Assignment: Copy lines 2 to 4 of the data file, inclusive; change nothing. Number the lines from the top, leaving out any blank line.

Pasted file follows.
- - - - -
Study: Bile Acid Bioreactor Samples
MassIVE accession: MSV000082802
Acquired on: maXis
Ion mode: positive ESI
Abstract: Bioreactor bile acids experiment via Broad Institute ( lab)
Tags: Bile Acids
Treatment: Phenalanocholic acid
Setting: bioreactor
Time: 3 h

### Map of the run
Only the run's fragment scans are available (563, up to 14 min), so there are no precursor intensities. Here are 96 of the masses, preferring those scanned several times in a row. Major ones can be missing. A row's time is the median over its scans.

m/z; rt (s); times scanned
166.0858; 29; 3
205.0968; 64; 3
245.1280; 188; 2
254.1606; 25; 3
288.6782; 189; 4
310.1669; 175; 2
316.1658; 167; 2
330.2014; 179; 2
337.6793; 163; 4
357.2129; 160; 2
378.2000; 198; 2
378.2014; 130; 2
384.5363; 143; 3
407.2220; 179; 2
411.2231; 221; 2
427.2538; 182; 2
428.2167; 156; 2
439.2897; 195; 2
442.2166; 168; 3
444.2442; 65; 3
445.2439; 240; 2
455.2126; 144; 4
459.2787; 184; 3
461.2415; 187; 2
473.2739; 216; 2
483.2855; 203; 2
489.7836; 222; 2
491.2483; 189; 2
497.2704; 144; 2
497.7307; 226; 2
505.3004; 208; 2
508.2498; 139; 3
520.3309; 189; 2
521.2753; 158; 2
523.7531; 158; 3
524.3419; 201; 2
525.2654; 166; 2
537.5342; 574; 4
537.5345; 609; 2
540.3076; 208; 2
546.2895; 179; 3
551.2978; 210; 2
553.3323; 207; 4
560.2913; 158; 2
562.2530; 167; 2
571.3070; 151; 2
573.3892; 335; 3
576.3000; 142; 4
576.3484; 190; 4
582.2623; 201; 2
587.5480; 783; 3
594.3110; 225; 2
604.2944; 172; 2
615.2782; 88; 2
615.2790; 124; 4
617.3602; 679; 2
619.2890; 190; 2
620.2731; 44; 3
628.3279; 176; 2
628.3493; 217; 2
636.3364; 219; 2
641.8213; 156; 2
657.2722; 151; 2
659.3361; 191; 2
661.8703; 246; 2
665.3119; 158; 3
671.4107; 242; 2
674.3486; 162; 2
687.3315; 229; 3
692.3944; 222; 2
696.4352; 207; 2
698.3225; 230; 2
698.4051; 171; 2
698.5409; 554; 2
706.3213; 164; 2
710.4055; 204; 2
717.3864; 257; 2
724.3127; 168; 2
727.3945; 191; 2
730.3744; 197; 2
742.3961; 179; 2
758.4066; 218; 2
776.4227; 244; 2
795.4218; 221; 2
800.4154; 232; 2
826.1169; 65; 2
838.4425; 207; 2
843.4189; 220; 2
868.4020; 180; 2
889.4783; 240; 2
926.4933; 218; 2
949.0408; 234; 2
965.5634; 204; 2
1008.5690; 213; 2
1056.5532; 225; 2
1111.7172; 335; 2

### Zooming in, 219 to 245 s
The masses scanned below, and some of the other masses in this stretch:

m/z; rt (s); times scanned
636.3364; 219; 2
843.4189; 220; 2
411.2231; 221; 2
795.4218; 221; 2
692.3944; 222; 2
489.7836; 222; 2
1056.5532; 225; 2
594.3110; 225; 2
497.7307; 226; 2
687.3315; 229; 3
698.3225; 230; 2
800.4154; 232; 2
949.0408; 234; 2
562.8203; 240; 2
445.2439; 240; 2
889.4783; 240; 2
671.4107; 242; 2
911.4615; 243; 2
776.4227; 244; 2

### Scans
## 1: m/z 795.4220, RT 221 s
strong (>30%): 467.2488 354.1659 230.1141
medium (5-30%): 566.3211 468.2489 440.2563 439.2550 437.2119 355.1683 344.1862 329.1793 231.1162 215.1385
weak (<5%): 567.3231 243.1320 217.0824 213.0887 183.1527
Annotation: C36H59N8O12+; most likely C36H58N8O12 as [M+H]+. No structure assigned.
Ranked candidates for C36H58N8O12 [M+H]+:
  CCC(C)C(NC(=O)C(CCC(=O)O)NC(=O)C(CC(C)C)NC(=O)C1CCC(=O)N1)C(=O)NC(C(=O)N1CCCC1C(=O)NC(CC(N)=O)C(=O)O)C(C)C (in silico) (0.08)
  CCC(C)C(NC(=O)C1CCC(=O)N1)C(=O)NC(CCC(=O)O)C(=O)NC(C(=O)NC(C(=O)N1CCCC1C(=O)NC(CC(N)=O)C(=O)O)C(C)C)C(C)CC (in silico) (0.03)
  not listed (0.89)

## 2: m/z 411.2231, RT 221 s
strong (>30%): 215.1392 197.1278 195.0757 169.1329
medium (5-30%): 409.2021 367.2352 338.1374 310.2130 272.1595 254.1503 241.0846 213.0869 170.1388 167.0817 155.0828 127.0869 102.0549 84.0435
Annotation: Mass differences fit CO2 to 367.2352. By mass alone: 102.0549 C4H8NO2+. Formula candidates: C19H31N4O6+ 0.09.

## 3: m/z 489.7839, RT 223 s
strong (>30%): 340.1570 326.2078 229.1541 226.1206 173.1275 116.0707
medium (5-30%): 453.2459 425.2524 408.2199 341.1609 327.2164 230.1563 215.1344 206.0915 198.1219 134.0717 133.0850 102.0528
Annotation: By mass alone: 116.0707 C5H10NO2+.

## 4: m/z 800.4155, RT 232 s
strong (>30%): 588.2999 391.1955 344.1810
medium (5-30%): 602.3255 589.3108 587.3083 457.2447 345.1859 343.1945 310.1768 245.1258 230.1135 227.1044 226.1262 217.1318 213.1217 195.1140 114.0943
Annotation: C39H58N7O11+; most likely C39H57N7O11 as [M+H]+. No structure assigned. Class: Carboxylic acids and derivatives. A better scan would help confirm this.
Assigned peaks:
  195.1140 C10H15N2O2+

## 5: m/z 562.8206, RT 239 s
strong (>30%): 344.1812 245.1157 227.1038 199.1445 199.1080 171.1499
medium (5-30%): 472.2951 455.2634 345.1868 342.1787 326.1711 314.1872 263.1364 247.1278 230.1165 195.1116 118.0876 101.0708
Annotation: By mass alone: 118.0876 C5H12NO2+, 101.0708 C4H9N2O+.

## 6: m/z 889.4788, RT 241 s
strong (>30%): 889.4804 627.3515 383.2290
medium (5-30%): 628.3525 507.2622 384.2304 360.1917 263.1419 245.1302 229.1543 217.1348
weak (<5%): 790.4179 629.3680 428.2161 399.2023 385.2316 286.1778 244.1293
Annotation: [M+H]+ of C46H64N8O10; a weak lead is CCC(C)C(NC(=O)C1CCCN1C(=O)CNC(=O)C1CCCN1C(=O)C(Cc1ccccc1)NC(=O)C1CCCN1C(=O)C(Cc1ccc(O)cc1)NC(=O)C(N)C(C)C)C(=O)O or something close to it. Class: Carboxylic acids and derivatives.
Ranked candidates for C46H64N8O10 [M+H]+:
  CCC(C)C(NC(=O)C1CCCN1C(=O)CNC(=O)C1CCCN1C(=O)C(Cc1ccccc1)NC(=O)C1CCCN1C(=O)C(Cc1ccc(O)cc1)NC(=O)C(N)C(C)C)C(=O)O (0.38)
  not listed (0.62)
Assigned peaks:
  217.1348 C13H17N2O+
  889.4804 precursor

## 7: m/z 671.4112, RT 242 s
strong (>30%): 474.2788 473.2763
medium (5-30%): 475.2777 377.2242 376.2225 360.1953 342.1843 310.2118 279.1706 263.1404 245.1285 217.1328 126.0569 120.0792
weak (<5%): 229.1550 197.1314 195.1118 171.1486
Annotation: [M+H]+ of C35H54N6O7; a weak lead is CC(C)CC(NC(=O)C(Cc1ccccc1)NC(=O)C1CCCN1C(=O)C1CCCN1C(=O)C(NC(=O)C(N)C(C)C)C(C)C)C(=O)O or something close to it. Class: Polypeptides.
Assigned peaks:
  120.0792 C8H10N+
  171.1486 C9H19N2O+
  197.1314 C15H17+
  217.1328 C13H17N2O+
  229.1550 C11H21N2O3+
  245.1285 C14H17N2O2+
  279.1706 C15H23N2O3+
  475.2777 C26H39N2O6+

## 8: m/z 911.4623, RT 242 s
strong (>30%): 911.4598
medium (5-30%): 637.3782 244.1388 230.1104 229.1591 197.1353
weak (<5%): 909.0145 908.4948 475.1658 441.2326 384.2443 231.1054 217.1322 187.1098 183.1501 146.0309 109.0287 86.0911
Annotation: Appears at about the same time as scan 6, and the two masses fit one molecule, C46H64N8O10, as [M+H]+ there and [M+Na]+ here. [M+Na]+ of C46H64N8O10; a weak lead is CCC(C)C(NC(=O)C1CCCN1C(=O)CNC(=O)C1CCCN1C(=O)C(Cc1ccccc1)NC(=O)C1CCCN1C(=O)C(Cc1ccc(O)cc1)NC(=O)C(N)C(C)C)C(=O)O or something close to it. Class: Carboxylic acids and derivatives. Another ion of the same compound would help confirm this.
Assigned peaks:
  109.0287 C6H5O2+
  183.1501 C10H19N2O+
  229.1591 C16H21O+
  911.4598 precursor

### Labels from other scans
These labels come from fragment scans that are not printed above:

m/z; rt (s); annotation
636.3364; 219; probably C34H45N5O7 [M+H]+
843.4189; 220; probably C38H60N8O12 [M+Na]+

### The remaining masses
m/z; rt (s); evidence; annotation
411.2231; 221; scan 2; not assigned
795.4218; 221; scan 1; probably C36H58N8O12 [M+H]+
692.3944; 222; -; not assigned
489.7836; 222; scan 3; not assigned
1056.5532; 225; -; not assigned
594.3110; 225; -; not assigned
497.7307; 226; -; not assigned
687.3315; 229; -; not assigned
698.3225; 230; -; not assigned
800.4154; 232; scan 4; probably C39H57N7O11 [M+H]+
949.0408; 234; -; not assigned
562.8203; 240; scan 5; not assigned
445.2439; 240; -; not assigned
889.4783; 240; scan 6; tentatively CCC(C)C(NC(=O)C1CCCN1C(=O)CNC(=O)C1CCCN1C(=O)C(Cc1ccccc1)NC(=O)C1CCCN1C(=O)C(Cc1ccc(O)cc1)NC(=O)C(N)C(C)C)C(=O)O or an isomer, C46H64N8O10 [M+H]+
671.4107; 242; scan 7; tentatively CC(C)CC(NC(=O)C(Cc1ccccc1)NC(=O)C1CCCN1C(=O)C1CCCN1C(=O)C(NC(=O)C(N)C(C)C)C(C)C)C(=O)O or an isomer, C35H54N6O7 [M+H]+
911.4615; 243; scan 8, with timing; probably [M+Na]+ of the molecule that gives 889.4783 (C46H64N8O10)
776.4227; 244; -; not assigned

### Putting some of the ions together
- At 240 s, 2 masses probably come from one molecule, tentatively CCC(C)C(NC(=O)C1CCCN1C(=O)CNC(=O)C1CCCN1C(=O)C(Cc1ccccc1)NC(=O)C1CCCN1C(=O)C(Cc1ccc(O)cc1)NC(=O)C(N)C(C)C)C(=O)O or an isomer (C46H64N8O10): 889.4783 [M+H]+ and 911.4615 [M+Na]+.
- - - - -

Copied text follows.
MassIVE accession: MSV000082802
Acquired on: maXis
Ion mode: positive ESI